Sermon: “Cutting Ties” (Mark 6:1-13)

cutco

The summer before I started Divinity School, I was spending a lot of time doing not much of anything.

On paper, I was quite busy.

I taught two sessions of Writer’s Camp.

I was serving as the summer pastor of my local church in Kent while the pastor was on sabbatical.

I was taking a stab at teaching myself Biblical Hebrew.

My t.v. was always on, too, with the sound on mute, because I was lonely and even with all that other stuff, I still had too much time on my hands, and so I was doing a lot of plain wandering around my apartment, thinking, pondering the start of divinity school, and what would turn out to be the end of a marriage, and whatever else.

It was hard to be leaving Kent, too.

That seems sort of funny now, because my plan at that particular moment was anything but leaving.

I was still going to be living on campus while I was studying at divinity school. Eating all my meals in the dining hall.  Parking my car in the same spot.  Preaching in the school chapel on the same schedule, every five weeks or so.

And I was going to be back full time in two years.

None of that happened, but that was the plan.

Still, even though that was the plan, it was hard to go.

Helping the kids was more or less my everything.

I wasn’t sure who I was if I wasn’t that person, even for just a little while.

So it was weird to be knocking around my apartment for an entire summer with nobody to go save.

That’s pretty common among a certain kind of teacher at a boarding school, especially the young ones.

It’s a very strange way to live. But I loved every second of it, and who it allowed me to be, and I was already feeling lost without it, and summer vacation was only three weeks old.

Anyway, so one afternoon, just after Fourth of July, there was a knock on my apartment door.

That was already unusual enough that summer, with campus mostly empty.

But I went to the door, and there, kind of dressed in summer gear, in shorts and shades, was a former student — a student who’d just graduated a few weeks before.

She was a really nice kid that I liked a lot.  I’d even given her a nickname.

And I’d been there for her through the years.

She hadn’t had it easy at the school.  Putting together the money to be there was hard for her parents, and her dad, especially, had a lot of bad things to say about preppies, and how he felt now that his daughter was turning into one.

We’d talked a lot about that over the years, this student and I.

Anyway, there she was at the door, and I was like “Heyyyyyyy….” And she was like, “Heyyyy!”

“How’s it going?” I asked.

And she said, “Great!” very brightly.

She had a large, kind of old school hard-shell briefcase in one hand.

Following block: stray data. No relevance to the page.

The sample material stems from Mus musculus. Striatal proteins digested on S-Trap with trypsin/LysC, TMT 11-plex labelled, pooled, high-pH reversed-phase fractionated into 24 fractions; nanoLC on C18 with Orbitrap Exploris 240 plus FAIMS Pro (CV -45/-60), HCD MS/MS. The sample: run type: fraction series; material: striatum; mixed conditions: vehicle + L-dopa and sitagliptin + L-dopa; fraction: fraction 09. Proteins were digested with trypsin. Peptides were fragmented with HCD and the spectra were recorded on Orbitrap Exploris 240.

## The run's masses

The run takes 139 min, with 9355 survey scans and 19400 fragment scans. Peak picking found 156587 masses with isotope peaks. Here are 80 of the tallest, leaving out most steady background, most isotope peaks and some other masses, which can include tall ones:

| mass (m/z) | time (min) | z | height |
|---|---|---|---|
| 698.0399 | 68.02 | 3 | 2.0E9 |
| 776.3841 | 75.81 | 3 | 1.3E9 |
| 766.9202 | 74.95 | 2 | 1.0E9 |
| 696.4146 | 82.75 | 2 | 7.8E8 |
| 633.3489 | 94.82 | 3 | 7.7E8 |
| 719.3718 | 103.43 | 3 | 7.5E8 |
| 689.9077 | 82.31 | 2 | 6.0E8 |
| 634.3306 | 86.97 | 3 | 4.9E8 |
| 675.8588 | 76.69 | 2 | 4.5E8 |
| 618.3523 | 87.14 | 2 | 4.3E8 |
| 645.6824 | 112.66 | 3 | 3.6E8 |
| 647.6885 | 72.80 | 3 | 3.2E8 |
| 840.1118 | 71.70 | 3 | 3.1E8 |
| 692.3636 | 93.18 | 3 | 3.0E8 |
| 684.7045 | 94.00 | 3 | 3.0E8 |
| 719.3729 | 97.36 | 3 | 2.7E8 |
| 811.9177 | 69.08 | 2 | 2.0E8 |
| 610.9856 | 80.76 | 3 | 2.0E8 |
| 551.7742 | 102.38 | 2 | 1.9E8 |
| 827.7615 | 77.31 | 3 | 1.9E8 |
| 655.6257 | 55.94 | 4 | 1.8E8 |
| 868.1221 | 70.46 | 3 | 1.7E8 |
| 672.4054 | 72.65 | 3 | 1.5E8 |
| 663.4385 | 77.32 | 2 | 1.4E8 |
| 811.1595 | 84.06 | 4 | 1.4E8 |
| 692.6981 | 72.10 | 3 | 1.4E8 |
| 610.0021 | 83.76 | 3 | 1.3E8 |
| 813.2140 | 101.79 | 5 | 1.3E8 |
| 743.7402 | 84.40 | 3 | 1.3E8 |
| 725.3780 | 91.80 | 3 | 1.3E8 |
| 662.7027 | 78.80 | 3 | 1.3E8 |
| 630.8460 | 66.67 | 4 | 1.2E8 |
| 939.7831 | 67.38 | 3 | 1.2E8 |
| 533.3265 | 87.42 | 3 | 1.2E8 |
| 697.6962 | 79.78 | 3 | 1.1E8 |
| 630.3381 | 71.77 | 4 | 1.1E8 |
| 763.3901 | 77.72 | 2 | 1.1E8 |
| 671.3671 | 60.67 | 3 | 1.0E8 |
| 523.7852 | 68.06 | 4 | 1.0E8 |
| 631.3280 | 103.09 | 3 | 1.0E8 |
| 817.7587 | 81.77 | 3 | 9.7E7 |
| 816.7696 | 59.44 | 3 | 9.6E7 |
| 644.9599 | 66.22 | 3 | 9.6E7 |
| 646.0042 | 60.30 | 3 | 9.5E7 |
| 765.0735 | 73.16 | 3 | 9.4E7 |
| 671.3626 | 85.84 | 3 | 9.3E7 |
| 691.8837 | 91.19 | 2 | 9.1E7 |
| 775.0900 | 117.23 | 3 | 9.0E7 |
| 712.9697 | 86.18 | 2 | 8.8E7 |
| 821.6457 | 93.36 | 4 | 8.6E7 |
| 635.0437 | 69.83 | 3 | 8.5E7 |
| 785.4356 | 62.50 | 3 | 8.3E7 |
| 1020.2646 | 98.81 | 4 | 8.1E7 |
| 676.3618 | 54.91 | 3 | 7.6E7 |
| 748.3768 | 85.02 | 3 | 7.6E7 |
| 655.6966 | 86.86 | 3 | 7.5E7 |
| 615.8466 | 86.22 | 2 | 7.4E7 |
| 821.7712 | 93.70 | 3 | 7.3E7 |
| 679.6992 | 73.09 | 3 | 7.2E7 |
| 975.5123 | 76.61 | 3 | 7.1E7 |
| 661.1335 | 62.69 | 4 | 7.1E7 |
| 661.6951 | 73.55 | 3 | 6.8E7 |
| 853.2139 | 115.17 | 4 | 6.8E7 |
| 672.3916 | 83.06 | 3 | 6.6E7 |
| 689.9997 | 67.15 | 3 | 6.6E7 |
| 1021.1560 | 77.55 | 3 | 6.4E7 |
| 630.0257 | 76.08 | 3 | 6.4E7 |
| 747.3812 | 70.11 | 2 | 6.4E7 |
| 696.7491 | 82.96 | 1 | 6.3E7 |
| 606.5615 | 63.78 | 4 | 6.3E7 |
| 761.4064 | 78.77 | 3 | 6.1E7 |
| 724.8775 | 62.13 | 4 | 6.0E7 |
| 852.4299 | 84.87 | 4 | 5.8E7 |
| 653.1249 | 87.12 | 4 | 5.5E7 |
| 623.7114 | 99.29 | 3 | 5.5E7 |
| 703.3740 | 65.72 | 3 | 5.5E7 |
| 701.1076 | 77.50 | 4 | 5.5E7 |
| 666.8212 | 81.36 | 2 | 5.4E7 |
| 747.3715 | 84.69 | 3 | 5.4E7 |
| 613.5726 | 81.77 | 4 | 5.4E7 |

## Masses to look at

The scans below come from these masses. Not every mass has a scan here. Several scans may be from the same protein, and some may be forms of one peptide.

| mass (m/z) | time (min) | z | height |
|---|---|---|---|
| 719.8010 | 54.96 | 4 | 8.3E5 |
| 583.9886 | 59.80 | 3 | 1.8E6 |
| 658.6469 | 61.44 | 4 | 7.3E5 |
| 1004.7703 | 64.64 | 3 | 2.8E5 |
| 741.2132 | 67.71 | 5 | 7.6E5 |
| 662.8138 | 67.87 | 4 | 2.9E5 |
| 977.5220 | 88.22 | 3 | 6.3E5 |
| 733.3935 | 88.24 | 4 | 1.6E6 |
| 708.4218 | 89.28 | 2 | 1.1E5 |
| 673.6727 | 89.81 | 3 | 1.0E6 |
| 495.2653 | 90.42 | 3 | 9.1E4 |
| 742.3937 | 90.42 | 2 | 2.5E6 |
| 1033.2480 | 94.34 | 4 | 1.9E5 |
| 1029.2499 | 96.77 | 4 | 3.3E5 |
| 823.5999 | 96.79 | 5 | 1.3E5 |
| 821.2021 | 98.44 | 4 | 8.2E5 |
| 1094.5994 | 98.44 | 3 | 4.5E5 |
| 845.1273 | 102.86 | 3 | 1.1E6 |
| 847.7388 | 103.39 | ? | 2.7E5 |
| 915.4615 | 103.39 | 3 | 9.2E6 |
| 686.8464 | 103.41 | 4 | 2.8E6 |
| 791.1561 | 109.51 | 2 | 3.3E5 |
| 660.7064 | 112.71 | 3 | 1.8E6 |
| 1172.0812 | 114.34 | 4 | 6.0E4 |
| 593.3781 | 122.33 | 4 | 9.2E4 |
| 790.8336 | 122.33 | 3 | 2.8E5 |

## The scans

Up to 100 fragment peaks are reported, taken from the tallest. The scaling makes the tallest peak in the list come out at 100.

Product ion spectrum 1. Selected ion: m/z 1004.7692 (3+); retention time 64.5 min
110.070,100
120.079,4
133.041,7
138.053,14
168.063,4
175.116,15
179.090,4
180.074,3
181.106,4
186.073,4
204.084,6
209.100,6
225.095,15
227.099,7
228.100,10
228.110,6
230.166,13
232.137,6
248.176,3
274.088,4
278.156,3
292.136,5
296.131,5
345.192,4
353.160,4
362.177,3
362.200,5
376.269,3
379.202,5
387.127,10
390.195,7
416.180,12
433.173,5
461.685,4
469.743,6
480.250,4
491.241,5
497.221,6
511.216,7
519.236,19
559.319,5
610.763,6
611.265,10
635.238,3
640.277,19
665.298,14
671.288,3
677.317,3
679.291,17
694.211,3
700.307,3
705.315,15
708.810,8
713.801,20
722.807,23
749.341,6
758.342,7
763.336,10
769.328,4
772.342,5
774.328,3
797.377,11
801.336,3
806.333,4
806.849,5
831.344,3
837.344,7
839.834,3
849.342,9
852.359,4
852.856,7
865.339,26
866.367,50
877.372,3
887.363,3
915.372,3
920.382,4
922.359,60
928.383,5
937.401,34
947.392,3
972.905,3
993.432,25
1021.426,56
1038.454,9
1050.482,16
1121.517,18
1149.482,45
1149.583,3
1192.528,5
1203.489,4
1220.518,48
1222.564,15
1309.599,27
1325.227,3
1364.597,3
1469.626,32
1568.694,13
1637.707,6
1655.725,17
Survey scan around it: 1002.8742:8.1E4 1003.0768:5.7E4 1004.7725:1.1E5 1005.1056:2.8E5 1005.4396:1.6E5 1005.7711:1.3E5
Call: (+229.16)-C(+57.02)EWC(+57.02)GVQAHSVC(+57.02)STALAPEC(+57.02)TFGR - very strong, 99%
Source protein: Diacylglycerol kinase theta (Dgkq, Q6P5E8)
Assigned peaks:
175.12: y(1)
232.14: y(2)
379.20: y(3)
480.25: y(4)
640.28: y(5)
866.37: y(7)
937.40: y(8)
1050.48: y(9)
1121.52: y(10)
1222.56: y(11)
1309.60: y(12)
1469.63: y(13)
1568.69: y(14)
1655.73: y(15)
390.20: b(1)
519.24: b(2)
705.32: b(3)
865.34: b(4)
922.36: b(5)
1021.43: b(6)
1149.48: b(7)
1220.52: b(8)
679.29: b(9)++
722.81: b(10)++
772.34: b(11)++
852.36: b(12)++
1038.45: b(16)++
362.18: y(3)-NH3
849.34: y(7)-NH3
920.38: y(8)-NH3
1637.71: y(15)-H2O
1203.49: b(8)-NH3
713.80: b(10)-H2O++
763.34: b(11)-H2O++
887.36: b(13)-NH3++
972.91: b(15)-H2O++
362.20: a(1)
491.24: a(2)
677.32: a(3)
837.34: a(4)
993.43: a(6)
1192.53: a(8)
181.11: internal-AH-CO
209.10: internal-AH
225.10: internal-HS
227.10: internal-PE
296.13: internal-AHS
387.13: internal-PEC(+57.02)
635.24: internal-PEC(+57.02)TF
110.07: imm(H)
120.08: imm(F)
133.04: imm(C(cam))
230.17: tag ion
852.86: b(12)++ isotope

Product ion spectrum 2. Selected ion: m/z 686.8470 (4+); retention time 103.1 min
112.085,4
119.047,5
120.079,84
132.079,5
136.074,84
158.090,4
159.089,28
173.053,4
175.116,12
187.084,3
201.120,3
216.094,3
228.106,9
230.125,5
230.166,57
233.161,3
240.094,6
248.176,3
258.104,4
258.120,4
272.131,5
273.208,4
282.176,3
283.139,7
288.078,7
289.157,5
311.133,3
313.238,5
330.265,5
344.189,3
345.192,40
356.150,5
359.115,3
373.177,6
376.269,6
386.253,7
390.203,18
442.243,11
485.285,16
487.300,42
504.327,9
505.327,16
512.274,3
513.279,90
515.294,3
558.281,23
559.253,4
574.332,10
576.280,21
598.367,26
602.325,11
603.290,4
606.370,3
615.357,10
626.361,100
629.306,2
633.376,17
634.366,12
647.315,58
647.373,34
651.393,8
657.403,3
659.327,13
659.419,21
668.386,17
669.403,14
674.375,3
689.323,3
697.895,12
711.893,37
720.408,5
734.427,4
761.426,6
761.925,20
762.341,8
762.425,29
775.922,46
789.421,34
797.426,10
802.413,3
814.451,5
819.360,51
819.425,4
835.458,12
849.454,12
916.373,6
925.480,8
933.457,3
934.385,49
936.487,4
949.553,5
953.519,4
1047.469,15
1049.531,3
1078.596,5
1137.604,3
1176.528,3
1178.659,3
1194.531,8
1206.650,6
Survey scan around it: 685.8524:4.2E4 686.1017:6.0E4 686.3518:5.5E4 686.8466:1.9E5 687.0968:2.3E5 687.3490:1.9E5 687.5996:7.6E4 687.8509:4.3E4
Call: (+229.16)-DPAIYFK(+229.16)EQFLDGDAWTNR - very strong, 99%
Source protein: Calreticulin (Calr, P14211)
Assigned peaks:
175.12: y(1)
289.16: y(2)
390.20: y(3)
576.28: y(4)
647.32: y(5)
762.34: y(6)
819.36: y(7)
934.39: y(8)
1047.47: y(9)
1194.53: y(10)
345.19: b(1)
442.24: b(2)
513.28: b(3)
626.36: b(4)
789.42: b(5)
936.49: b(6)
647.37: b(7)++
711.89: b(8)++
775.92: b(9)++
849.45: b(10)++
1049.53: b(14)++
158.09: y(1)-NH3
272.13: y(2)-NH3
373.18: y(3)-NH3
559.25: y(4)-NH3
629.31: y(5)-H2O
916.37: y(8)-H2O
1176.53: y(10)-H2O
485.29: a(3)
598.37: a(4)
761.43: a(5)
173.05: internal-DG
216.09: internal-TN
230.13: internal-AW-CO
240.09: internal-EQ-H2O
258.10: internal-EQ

“You’re just passing through and you wanted to come see your old teacher!” I said.

I said it in a friendly way, but inside I was churning.

The briefcase was an odd touch, somehow. Out of place.

I was suddenly wondering how this would look.

I was suddenly wondering how it would look if right at that moment the headmaster happened to stroll down the hallway and see me speaking alone to a not-so-former student in the doorway of my apartment with my soon-to-be-former-wife not in it.

“Stopping by! That’s right!” said my not-so-former student. “Can I come in?”

Somehow I didn’t want that. But you know, you also don’t want to be rude, right?

You mean so much to these kids.  They don’t know. They don’t see the optics of something like that the way that grown-ups do, right?

“Wow!” said my student, walking through the door with her briefcase. “It’s so weird to be in here without Mrs. Grant around!”

“Have a seat,” I said, wondering if there was a way I could call my friend Jessica the dean to have her just sort of happen by at that exact moment.

My student plotzed down in a chair and put the briefcase on my coffee table.

“Are you here to give me a new briefcase?” I said, sort of hopefully.

“No,” she said, somewhat coquettishly, which I have to say, I found utterly terrifying.

“Let me show you,” she said, spinning the buckles around to face her and undoing them expertly, with a decisive, coordinated SNAP.

She opened the briefcase and smiled broadly.

Then she slowly spun it back toward me.  It was full of knives.

“Mr. Grant,” she said, “I am the newest representative of the Cutco Knife Corporation. And I’d like to show you the difference these knives can make in any kitchen.”

What do you feel in that moment?

The first thing I felt was relief…a whole lot of relief.

But I also felt like I was being played.  And I don’t like feeling played.

It makes me go really quiet, really fast, which is what happened.

I remember telling myself to nod, to show that I was listening.  They tell you that in counseling — to show that you’re listening.

So I nodded to show that.

I don’t know how long my former student had been selling Cutco knives.